A Critical Look at Biomedical Journals' Policies on Animal Research by Use of a Novel Tool: The EXEMPLAR Scale.

Martins AR, Franco NH - Animals (Basel) (2015)

Scores for Categories A, B, C and D, for each. Journals publishing in more than one of the selected fields (n = 18) not shown [n(ALS) = 76; n(T1D) = 27; n(TB) = 49)].
© Copyright Policy
Related In: Results  -  Collection

License
Show All Figures
getmorefigures.php?uid=PMC4494415&req=5

animals-05-00315-f004: Scores for Categories A, B, C and D, for each. Journals publishing in more than one of the selected fields (n = 18) not shown [n(ALS) = 76; n(T1D) = 27; n(TB) = 49)].
Mentions: No significant differences were found between the scores of the three sub-samples analyzed, the same happening for score distribution (Figure 3B). Results are hence presented for all journals pooled (N = 170, after removing duplicate entries from journals publishing in more than one field), unless stated otherwise. Category A (“reporting of regulatory compliance”) registered the highest non-nil score of all categories (92%), with 5% of journals being awarded the top score of five points. As for Category B (“Quality of research and reporting of results”), 72% had a nil score. However, 18% of journals were awarded the top score for this category, virtually all of these for referring to the ARRIVE guidelines. As for Category C (Ethical treatment of animals) and Category D (Criteria for the exclusion of papers), 86% and 91% of journals scored zero points, respectively (Figure 4). Overall, only 18% (31/170) of journals scored eight points or higher, with the two top-scoring journals being published by the Public Library of Science (PLOS), namely PLOS One, with a maximum score of 20 points, and PLOS Genetics, which scored 15 points (the two other PLOS journals in the sample scored five and 10 points).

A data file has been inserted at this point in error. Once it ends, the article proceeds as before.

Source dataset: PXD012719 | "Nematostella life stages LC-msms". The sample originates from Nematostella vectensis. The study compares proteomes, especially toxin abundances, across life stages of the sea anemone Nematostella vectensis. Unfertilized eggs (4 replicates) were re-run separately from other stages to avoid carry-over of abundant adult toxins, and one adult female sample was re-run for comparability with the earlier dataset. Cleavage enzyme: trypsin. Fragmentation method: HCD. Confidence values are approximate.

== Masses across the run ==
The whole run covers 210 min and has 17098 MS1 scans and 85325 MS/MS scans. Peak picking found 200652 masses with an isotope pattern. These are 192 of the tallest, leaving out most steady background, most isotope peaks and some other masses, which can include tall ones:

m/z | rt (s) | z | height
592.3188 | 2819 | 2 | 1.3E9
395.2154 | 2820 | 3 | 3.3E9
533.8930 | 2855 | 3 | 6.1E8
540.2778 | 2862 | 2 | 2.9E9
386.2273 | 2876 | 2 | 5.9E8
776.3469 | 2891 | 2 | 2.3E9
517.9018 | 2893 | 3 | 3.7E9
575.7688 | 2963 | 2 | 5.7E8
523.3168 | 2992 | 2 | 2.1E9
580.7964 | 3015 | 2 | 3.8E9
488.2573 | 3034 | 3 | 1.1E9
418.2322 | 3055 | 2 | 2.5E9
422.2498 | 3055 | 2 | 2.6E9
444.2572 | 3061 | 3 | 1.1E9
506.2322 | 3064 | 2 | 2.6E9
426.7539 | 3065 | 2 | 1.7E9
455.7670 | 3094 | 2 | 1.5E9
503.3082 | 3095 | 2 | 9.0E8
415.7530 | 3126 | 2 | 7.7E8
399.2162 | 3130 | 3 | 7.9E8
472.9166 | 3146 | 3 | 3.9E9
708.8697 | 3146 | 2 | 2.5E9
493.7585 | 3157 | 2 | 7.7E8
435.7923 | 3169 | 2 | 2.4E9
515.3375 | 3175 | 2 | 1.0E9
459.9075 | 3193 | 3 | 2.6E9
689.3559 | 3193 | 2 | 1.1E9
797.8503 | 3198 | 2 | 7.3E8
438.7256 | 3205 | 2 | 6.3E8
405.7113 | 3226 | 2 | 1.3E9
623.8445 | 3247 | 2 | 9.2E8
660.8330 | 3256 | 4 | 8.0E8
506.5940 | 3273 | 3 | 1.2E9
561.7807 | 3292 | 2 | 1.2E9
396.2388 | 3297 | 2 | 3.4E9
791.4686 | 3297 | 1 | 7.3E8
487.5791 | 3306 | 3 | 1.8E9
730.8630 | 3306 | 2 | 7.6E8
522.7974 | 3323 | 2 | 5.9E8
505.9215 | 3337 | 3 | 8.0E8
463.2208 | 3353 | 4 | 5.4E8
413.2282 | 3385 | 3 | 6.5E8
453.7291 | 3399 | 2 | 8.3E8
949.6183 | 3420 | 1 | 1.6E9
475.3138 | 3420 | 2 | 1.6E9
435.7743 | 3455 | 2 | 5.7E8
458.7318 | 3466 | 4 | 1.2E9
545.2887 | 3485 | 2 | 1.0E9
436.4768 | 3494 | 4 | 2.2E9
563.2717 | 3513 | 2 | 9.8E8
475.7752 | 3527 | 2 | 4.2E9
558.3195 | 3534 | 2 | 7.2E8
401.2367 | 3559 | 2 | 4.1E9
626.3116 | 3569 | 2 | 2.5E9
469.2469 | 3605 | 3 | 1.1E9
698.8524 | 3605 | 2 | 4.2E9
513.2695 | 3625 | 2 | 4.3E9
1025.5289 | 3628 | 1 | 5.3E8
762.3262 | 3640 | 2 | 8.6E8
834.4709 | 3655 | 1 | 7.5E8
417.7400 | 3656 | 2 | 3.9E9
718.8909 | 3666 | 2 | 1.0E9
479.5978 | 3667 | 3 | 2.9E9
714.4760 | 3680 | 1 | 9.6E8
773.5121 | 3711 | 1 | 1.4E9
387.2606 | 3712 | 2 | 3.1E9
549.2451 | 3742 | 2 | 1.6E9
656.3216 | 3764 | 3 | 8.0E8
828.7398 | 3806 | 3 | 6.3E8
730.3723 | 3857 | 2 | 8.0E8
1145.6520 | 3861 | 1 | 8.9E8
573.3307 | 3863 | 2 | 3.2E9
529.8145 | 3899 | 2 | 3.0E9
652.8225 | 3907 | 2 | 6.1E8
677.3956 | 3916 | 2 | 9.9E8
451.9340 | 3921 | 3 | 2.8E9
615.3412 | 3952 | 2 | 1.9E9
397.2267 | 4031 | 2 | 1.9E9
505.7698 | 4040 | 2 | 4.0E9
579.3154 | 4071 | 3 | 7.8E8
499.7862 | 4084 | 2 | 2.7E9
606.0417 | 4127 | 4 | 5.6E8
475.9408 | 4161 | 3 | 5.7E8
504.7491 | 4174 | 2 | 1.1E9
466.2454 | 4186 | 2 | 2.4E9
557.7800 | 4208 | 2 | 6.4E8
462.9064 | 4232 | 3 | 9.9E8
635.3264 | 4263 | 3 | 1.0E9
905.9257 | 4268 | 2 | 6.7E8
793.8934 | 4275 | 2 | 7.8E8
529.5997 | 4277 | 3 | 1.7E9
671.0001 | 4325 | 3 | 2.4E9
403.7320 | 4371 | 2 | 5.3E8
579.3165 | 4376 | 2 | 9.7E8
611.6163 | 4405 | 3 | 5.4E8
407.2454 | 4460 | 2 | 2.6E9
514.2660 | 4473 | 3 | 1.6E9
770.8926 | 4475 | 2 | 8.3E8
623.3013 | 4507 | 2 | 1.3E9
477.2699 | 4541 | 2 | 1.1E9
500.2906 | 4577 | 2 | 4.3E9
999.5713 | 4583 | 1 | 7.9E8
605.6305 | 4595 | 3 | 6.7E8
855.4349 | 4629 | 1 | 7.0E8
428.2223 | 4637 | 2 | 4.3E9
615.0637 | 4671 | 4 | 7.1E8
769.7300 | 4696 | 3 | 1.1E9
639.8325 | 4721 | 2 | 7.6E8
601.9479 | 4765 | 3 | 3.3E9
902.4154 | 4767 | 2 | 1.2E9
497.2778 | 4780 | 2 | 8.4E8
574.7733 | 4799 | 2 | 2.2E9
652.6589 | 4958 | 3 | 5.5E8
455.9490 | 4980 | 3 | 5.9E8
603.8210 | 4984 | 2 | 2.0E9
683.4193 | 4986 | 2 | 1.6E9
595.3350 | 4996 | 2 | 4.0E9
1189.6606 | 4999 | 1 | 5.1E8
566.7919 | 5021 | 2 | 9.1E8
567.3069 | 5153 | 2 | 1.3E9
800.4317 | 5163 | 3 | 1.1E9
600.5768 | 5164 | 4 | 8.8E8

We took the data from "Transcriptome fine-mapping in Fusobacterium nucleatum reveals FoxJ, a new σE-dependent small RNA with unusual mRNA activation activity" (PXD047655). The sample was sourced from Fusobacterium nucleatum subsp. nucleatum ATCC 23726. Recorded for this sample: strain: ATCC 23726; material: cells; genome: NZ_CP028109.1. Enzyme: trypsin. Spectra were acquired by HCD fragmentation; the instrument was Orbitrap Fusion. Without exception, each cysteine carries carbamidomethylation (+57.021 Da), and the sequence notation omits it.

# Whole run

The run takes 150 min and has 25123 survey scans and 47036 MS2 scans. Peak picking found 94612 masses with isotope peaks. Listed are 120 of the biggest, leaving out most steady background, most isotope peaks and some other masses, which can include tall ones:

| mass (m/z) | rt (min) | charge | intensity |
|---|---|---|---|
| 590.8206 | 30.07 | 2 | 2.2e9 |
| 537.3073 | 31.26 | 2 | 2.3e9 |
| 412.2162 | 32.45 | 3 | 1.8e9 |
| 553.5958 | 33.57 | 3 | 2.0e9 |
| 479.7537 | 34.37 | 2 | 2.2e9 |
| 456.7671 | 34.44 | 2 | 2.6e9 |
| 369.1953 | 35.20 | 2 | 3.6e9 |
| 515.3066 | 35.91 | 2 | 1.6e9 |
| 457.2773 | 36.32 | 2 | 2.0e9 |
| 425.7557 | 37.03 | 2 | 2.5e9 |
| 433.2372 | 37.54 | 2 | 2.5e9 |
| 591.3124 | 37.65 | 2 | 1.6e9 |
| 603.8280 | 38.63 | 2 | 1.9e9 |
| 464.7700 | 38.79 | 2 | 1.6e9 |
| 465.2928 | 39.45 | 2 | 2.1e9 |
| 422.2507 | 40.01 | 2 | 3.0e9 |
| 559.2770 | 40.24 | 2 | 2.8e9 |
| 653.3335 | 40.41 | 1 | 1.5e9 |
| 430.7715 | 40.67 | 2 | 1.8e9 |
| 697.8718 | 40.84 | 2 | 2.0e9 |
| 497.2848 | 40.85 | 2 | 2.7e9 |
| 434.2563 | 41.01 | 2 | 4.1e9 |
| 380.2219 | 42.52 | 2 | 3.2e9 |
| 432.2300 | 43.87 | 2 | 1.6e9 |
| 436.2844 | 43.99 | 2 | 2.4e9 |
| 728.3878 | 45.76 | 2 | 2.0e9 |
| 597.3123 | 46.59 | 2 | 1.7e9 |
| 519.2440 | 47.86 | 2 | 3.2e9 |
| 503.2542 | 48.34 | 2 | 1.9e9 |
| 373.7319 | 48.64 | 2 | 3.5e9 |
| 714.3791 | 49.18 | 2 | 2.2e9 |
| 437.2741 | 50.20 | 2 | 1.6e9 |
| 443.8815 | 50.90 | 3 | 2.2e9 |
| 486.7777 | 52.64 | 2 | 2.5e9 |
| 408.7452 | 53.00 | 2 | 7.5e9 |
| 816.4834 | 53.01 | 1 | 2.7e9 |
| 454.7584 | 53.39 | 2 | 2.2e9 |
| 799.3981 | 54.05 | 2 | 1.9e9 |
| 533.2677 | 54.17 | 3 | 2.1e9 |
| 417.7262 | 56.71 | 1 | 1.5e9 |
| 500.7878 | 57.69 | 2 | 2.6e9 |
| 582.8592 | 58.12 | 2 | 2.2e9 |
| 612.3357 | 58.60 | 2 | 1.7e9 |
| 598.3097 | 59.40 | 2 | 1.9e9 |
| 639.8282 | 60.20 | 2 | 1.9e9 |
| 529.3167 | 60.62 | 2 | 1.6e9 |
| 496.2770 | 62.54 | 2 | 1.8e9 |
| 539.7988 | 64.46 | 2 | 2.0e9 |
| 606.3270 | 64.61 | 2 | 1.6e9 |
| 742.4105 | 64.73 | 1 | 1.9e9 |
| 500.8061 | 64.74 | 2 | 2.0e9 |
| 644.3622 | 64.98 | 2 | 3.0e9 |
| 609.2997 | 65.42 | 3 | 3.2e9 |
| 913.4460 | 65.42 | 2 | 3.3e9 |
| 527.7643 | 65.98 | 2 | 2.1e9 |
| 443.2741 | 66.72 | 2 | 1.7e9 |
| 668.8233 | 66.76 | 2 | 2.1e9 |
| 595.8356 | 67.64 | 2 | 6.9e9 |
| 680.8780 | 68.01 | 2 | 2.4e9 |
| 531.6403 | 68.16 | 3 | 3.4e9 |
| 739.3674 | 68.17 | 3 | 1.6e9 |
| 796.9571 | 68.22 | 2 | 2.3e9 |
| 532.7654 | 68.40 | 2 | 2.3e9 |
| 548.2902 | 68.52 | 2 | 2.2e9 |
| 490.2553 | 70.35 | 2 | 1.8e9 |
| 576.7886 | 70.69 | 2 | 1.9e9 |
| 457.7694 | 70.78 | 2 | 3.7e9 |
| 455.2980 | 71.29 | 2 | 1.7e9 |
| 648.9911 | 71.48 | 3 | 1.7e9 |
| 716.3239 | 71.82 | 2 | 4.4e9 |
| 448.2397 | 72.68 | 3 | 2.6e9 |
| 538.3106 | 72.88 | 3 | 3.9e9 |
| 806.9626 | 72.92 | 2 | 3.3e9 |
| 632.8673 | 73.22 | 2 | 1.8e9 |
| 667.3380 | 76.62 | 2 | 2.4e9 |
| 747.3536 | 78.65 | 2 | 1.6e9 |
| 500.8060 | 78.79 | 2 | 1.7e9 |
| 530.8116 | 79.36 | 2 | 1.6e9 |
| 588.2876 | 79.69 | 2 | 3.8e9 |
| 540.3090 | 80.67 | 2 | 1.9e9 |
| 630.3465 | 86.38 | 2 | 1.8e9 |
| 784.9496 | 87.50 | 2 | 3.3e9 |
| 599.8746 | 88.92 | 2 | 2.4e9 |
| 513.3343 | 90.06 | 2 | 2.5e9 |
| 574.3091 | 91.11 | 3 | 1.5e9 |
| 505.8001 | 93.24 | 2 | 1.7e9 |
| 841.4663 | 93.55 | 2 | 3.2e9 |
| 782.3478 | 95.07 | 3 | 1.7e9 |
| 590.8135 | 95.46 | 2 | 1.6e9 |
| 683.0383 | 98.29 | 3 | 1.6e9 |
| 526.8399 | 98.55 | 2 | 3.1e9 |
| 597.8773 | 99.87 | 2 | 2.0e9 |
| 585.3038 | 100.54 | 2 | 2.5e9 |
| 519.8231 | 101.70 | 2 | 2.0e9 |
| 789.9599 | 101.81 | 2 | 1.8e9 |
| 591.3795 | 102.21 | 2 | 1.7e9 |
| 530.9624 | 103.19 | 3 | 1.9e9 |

Bottom Line: For editorial policies to meaningfully impact attitudes and practice, they must not only be put into effect by editors and reviewers, but also be set to high standards.Results show a much greater focus of editorial policies on regulatory compliance than on other domains, suggesting a transfer of journals' responsibilities to scientists, institutions and regulators.Scores were not found to vary with journals' impact factor, country of origin or antiquity, but were, however, significantly higher for open access journals, which may be a result of their greater exposure and consequent higher public scrutiny.

View Article: PubMed Central - PubMed

Affiliation: Faculty of Sciences, University of Porto, Rua do Campo Alegre S/N, 4169-007 Porto, Portugal. up201101588@fc.up.pt.

ABSTRACT
Animal research is not only regulated by legislation but also by self-regulatory mechanisms within the scientific community, which include biomedical journals' policies on animal use. For editorial policies to meaningfully impact attitudes and practice, they must not only be put into effect by editors and reviewers, but also be set to high standards. We present a novel tool to classify journals' policies on animal use-the EXEMPLAR scale-as well as an analysis by this scale of 170 journals publishing studies on animal models of three human diseases: Amyotrophic Lateral Sclerosis, Type-1 Diabetes and Tuberculosis. Results show a much greater focus of editorial policies on regulatory compliance than on other domains, suggesting a transfer of journals' responsibilities to scientists, institutions and regulators. Scores were not found to vary with journals' impact factor, country of origin or antiquity, but were, however, significantly higher for open access journals, which may be a result of their greater exposure and consequent higher public scrutiny.

No MeSH data available.


Related in: MedlinePlus